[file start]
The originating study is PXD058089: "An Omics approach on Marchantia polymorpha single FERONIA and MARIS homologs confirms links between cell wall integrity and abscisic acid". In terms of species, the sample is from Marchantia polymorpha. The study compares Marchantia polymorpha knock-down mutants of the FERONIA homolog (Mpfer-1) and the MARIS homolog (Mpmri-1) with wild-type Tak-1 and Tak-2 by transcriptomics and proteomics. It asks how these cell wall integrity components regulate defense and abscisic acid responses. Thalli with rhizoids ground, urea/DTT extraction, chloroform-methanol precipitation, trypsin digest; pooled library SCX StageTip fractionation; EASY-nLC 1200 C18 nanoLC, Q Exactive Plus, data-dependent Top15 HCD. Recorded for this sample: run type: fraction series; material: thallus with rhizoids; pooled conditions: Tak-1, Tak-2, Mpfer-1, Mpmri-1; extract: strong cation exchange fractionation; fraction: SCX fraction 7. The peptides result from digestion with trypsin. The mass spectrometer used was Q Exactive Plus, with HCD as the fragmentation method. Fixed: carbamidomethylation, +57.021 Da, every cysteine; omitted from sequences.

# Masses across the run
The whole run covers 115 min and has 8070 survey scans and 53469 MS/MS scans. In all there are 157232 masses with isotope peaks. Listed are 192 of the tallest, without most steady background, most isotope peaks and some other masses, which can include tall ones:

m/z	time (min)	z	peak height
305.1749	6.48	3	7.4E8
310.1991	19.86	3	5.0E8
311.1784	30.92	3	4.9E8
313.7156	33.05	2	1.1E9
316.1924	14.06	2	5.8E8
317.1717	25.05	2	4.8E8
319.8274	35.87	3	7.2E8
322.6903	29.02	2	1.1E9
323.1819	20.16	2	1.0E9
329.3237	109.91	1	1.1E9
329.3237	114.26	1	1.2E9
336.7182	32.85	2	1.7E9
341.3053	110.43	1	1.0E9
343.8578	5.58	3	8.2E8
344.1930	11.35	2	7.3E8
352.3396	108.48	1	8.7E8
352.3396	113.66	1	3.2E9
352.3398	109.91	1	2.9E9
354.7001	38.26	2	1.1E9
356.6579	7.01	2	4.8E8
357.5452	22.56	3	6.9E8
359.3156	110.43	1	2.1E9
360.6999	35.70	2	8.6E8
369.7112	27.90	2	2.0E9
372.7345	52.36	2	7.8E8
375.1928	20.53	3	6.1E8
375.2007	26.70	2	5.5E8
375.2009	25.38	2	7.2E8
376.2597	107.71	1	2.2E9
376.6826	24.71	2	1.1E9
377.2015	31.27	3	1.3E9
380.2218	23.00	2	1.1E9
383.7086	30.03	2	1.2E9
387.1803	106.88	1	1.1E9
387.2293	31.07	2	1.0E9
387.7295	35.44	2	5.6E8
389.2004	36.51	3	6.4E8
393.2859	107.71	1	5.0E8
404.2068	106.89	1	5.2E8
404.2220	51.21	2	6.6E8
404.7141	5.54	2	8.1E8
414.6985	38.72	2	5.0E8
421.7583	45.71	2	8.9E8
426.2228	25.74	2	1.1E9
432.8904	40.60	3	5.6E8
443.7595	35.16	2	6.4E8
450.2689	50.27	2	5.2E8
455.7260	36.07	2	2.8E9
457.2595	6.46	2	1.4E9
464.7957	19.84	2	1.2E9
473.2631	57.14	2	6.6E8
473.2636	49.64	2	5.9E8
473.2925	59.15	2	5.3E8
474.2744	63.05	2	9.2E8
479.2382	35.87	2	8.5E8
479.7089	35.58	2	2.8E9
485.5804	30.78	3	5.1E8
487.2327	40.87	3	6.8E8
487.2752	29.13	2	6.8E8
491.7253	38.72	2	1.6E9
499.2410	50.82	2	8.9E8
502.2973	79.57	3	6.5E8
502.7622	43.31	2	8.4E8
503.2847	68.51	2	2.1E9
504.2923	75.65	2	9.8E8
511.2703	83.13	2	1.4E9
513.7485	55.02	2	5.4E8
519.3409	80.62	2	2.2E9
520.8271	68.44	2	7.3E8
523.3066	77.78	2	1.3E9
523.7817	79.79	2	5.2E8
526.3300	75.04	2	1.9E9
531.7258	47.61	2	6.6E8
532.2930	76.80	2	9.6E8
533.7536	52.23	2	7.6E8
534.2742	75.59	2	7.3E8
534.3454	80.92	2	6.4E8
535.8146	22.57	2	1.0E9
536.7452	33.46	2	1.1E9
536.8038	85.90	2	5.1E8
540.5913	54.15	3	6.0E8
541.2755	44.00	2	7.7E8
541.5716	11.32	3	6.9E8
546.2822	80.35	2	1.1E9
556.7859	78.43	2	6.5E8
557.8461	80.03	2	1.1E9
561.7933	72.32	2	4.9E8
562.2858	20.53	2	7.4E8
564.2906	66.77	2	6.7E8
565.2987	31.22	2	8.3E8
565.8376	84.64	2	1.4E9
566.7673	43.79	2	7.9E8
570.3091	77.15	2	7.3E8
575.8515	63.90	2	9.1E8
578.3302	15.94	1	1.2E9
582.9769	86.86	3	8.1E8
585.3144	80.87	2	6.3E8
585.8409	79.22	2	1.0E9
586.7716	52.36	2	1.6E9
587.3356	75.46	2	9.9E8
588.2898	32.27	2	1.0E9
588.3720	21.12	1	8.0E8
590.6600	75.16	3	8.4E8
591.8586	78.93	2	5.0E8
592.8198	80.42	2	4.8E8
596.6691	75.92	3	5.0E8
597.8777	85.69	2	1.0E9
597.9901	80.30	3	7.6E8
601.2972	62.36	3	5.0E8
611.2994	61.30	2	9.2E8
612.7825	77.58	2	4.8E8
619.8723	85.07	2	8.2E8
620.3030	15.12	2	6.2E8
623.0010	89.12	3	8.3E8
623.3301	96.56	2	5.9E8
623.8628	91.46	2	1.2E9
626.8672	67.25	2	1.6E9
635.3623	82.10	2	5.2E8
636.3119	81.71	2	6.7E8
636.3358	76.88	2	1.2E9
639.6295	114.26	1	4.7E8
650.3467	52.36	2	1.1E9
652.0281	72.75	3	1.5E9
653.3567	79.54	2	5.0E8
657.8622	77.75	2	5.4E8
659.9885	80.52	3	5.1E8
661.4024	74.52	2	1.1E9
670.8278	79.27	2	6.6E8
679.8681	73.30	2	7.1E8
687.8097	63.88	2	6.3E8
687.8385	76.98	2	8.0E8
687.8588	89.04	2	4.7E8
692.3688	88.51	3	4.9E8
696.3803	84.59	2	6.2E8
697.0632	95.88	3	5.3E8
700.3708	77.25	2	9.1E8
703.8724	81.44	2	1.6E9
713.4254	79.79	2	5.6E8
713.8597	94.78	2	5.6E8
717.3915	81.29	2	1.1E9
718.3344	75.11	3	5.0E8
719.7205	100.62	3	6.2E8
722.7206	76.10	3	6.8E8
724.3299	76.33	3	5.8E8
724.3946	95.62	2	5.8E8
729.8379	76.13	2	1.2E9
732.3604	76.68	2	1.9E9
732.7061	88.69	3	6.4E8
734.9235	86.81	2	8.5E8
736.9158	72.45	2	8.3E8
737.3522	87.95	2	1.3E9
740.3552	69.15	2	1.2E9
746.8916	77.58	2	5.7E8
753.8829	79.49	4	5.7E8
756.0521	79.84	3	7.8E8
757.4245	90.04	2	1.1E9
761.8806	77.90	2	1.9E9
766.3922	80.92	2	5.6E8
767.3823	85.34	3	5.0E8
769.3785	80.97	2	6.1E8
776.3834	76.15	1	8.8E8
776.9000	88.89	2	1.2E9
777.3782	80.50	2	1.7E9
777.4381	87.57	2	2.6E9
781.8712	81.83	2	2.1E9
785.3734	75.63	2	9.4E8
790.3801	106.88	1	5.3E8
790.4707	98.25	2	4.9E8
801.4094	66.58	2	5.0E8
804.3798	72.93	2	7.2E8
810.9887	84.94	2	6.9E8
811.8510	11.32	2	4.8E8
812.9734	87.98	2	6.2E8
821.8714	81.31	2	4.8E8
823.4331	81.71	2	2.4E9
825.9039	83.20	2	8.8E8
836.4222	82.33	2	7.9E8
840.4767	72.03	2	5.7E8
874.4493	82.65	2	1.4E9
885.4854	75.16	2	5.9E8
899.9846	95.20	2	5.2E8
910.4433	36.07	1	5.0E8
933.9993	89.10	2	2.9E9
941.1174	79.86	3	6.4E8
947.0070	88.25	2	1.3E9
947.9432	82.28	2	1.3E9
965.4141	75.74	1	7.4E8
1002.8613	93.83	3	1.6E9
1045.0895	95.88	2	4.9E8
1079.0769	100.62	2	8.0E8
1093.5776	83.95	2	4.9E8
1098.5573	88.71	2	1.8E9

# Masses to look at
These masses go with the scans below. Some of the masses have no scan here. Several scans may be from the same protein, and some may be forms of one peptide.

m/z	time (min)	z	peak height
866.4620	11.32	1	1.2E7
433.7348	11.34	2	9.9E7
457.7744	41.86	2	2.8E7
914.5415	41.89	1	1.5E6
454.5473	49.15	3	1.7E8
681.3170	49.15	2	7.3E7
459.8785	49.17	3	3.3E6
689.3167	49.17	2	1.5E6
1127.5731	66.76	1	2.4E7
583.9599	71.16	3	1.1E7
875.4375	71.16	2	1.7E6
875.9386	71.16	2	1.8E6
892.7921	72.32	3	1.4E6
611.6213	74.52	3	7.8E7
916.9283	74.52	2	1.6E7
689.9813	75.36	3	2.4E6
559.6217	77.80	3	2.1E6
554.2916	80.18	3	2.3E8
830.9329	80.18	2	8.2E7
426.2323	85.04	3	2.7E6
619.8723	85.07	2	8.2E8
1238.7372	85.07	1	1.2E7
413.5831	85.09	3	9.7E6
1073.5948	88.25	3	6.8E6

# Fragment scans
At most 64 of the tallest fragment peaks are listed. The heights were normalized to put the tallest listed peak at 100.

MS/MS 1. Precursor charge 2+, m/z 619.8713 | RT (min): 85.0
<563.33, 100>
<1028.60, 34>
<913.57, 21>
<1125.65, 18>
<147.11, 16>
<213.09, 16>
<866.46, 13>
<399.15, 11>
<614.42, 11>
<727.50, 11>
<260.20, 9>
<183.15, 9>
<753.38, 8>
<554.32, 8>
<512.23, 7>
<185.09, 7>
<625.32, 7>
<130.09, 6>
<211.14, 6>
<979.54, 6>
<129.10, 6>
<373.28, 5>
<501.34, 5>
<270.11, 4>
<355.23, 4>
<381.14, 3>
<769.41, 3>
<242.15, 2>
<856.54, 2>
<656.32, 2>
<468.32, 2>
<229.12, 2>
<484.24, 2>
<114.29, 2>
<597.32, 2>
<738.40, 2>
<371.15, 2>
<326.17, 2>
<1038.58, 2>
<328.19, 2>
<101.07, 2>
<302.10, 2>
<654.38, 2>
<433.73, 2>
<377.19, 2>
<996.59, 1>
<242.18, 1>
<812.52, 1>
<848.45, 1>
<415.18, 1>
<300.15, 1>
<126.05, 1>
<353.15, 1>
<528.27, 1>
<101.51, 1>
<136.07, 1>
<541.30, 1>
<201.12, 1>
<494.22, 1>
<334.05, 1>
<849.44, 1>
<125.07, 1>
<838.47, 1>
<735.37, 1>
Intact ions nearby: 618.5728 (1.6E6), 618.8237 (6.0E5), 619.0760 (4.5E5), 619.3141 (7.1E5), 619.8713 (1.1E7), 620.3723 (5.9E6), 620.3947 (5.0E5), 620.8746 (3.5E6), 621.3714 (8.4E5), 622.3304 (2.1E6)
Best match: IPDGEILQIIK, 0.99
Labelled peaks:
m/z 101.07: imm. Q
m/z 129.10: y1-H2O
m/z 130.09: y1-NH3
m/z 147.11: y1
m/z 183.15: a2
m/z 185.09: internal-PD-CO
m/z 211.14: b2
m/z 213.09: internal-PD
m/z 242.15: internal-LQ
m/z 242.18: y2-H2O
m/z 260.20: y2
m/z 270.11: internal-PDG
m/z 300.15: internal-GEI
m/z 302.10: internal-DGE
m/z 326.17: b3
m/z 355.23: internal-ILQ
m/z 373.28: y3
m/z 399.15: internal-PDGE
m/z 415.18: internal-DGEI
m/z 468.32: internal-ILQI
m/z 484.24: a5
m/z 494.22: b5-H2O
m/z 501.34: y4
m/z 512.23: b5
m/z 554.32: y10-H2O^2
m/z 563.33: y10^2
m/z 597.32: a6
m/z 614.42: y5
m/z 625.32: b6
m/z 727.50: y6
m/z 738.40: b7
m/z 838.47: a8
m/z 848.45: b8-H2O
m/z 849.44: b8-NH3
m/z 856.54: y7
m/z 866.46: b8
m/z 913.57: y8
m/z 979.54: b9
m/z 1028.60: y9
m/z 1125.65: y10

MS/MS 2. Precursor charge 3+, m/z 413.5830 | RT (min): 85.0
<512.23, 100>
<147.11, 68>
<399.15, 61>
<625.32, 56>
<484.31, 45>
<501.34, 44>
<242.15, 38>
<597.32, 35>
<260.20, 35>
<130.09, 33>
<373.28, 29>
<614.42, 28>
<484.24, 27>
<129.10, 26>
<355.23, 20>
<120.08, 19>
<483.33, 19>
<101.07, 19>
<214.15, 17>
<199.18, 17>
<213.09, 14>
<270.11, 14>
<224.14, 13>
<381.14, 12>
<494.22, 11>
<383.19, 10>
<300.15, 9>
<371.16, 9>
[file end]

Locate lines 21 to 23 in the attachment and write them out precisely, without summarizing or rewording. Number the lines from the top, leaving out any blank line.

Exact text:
352.3396	113.66	1	3.2E9
352.3398	109.91	1	2.9E9
354.7001	38.26	2	1.1E9